This story has been updated to reflect the source of data.
Account holders of donor-advised funds (DAFs) aren’t like your typical check-in-the-mail donor. They tend to be wealthier, savvier in terms of taking advantage of the tax implications of their gifts, and — according to new research — prioritize their gifts differently than the general donating public.
DAF account holders and general donors shared three of the same top four subsectors to which they gave between 2010 and 2015, but the priorities skewed differently. Education (28 percent of average yearly contribution) was the top subsector for DAF grants followed by public-society benefit (15 percent), religion (14 percent), and human services (11 percent). General donations, by yearly contribution, favored religion (32 percent), education (15 percent), human services (12 percent), and foundations (12 percent) during that same time, according to The Data on Donor-Advised Funds: New Insights You Need to Know, researched and written at the Indiana University Lilly Family School of Philanthropy at IUPUI and published by Giving USA.
The emphasis on education is not simply a product of a bunch of wealthy Ivy-League alumni shelling out major dollars to their alma mater, said Una Osili, professor of economics and associate dean for research and international programs at the Lilly Family School of Philanthropy. Such gifts also encompass K-12 education, after-school programs, and scholarships.
“One thing that we see in high-net-worth donors is they prioritize education,” Osili said. “It’s an interest in education and there is a sense that by investing in education today, you can improve outcomes in the future. It has a now and later benefit.”
The relative popularity of education causes among DAF account holders can also be explained in the relative sophistication of recipients. A university is more likely to have the necessary mechanisms in place to receive a DAF grant as compared to a local church, Osili noted. Aggie Sweeney, chair of Giving USA Foundation, said that she was actually surprised that religion managed to crack the three subsectors for DAF grants given relative technological disparities.
Sweeney also cautioned that while the stereotypical DAF account holder tends to be wealthy, many funds are not particularly large in size and individuals’ attraction to DAFS might sometimes be motivated by convenience and planning as opposed to moving around large assets. Osili added that many financial institutions have lowered the asset threshold of opening up a DAF, making the method more accessible to a larger swath of the population.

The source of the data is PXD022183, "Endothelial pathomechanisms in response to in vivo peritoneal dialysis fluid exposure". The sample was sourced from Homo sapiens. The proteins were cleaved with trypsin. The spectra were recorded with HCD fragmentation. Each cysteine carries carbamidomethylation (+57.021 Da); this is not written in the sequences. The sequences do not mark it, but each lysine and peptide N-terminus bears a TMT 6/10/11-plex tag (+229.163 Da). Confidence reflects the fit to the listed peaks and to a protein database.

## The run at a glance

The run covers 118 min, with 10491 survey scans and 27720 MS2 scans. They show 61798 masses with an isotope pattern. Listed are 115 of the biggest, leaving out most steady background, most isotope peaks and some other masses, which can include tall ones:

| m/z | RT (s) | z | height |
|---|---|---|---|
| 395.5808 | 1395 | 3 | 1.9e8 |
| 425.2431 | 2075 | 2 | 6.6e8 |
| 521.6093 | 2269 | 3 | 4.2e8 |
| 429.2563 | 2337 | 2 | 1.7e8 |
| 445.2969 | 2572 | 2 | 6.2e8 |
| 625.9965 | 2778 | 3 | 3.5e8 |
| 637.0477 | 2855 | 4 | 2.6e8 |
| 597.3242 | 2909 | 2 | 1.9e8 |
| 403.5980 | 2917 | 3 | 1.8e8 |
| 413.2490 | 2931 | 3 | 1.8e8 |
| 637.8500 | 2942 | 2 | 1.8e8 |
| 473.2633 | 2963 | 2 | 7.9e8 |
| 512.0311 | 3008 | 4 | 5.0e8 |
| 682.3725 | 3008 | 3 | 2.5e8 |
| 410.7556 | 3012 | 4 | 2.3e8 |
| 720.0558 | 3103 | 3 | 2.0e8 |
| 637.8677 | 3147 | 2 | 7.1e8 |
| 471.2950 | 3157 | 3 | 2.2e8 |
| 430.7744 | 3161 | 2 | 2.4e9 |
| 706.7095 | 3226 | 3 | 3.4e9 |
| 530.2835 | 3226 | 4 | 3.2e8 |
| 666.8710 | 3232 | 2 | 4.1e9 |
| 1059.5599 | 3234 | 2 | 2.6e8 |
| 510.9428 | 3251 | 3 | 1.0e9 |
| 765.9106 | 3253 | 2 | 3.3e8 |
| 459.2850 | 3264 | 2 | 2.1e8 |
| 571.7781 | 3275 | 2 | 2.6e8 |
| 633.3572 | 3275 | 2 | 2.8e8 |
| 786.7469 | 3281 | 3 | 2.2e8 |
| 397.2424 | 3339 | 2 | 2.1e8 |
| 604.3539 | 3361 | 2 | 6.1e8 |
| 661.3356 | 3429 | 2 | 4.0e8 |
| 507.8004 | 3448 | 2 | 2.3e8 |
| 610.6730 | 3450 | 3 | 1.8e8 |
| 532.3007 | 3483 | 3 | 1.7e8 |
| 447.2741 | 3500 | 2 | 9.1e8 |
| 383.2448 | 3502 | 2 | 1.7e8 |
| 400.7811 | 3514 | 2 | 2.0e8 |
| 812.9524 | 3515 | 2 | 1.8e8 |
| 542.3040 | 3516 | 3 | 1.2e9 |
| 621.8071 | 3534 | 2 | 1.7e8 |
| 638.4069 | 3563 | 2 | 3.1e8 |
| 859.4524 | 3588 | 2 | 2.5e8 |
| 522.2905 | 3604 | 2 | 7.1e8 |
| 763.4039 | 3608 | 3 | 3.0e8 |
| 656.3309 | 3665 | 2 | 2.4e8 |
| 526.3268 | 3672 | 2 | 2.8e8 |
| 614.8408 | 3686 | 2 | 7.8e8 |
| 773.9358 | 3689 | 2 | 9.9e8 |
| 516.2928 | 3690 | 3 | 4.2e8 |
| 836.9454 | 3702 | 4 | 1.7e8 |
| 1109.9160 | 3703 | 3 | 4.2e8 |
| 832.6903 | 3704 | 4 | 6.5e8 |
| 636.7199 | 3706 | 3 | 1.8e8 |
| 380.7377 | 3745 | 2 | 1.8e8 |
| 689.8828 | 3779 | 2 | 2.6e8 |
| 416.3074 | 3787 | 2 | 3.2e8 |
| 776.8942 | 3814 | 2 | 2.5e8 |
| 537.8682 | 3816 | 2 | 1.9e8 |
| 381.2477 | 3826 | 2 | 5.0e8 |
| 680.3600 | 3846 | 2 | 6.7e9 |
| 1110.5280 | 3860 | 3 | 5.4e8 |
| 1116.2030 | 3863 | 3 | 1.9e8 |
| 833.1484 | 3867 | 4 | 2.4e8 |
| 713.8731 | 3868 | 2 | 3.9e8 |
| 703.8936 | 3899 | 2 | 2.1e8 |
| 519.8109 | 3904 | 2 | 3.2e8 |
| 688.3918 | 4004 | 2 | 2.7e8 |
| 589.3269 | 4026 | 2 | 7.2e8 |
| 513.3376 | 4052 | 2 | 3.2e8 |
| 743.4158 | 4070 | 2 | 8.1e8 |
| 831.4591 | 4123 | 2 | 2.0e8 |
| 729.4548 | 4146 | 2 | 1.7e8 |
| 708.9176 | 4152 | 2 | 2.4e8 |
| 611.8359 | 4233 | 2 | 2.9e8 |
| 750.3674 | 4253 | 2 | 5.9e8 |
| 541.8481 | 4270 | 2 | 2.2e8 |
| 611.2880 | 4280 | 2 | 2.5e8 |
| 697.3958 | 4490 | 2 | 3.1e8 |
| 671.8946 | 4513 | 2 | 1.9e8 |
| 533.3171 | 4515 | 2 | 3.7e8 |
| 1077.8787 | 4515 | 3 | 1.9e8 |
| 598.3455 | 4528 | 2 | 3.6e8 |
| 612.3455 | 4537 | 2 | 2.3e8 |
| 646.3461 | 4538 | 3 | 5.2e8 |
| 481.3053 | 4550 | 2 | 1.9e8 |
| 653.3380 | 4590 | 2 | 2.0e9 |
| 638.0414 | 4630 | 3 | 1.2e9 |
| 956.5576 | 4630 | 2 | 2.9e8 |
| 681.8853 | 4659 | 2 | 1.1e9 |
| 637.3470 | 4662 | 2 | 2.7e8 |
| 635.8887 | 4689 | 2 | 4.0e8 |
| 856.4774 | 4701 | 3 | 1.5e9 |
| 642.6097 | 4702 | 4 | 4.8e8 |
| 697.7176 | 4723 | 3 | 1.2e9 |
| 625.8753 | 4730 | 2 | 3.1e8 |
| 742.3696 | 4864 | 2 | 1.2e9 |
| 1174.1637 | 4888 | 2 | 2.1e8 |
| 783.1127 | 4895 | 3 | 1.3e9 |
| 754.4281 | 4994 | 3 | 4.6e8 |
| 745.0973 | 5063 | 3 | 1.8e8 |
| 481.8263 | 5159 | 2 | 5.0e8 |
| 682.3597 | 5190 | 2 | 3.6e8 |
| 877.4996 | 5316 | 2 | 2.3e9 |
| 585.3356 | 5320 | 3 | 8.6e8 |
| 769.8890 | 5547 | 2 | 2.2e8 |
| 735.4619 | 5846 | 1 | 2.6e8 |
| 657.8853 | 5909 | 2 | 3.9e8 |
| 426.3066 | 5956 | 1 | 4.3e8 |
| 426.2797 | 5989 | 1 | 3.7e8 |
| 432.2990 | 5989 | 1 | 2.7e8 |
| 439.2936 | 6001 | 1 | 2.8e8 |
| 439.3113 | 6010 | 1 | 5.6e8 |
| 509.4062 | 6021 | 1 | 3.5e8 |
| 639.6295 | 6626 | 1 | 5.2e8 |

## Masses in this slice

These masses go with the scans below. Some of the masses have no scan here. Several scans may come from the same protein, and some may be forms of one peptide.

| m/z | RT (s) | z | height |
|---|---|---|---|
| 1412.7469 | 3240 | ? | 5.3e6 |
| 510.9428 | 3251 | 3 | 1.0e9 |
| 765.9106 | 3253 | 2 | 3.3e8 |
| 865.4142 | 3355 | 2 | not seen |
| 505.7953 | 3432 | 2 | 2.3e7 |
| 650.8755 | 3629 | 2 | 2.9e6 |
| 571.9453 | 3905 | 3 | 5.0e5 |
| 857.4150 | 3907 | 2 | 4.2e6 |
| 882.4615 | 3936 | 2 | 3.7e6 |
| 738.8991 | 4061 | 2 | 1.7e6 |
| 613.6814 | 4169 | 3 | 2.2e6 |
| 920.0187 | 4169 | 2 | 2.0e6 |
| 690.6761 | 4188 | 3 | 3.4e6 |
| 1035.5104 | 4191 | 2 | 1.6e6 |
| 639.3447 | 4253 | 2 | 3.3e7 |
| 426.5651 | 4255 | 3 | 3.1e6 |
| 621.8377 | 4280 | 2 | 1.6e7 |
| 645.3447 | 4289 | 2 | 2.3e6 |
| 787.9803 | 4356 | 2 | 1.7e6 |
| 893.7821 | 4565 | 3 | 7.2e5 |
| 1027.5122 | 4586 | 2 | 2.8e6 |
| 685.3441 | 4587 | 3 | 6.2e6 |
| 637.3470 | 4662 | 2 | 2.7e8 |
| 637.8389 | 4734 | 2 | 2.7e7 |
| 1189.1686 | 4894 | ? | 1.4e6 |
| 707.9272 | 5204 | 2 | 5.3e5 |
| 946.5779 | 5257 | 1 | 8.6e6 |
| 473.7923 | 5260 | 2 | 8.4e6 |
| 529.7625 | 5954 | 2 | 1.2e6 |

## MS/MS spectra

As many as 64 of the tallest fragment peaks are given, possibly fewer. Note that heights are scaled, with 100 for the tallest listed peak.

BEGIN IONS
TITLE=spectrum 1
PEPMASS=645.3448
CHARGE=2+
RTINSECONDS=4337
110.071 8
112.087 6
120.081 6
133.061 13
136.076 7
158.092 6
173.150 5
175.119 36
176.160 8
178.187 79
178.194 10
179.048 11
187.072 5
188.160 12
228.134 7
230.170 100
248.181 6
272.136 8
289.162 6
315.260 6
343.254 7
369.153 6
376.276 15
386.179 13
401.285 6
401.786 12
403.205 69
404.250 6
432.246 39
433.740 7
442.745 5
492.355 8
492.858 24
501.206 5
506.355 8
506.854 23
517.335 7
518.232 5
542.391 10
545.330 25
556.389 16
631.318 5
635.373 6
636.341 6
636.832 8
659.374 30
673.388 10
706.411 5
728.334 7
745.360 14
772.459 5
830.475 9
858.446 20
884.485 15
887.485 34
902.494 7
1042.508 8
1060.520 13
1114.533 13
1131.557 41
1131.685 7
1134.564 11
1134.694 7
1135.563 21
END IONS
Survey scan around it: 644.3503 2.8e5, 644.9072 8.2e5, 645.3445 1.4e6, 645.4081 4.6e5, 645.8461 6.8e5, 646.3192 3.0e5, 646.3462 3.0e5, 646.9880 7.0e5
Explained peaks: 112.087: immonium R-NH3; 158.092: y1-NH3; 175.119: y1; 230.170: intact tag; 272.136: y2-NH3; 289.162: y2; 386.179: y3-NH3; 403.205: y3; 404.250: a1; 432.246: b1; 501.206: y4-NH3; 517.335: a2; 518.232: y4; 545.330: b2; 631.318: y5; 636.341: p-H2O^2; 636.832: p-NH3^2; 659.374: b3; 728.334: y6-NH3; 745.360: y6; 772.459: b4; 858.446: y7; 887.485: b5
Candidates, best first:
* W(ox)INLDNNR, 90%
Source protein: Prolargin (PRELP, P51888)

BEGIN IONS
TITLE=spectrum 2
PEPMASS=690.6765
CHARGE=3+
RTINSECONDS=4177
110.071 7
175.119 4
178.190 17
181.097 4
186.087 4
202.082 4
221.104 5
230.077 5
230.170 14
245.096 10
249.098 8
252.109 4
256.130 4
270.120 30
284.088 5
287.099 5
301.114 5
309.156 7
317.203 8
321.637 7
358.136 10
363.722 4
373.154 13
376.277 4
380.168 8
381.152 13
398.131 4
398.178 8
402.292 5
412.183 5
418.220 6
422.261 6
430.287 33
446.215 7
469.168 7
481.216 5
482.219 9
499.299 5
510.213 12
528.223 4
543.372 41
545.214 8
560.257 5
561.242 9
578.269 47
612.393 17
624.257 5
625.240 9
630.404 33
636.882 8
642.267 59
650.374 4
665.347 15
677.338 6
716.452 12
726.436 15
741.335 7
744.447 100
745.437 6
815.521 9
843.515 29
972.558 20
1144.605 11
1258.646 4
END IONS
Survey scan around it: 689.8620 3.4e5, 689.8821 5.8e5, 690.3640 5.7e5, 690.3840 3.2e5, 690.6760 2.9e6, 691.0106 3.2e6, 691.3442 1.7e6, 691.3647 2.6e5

This played out a little in the data with DAF account holders outside the top 10 funds in terms of Internal Revenue Service’s (IRS) Statistics of Income (SOI) Charities versus those inside the top 10. Support of education was actually more pronounced in grants from smaller funds (33.5 percent to 27.2 percent), while larger funds were keener on giving to religious causes (14.9 percent to 9.6 percent).
The report is unique in its aggregation of information in identifying tendencies among DAF account holders, Osili said. Researchers compiled data from 20,000 organizations. In addition to identifying where DAF grants go, the report also shows that only 15 sponsor organizations, those that maintain and operate the funds, have ranked in the top 10 in grants made in any year between 2008 and 2014. Those same 15 organizations currently hold nearly 60 percent of all DAF assets, according to the report.
“That’s something we see elsewhere,” Osili said of the bulk of DAF contributions going to a relative few sponsor organizations, noting that large gifts also tend to funnel toward larger foundations and charities. “Giving tends to be skewed with larger organizations. That is economies of scale, to a point,” she said.
The report, citing National Philanthropic Trust figures, also notes that contributions to DAFs fell off in 2016, the last year for which full data is available. Contributions to DAFs saw a 7.6-percent year-over-year increase in 2016, good for about three times the overall growth-rate in giving, but a fraction of the 18.3 annualized rate DAF contributions climbed between 2010 and 2015.
Sweeney attributed DAFs’ milder 2016 to a slowed economy. DAF contributions, like other methods of giving, are tied to increases in wealth, Sweeney said, and 2016 was a year in which the stock market plateaued a bit as compared to previous years. Data is not yet available for 2017, but the assumption is that aggregate DAF figures will have rebounded both due the rallying stock market and the tax implications that came at the close of 2017. DAF account holders were able to donate large sums and reap the tax benefits for 2017, all while actually granting out dollars over the course of the next several years.
“We anticipate that 2017 was a year of significant growth, Sweeney said. “That would mirror the stock market in 2017.”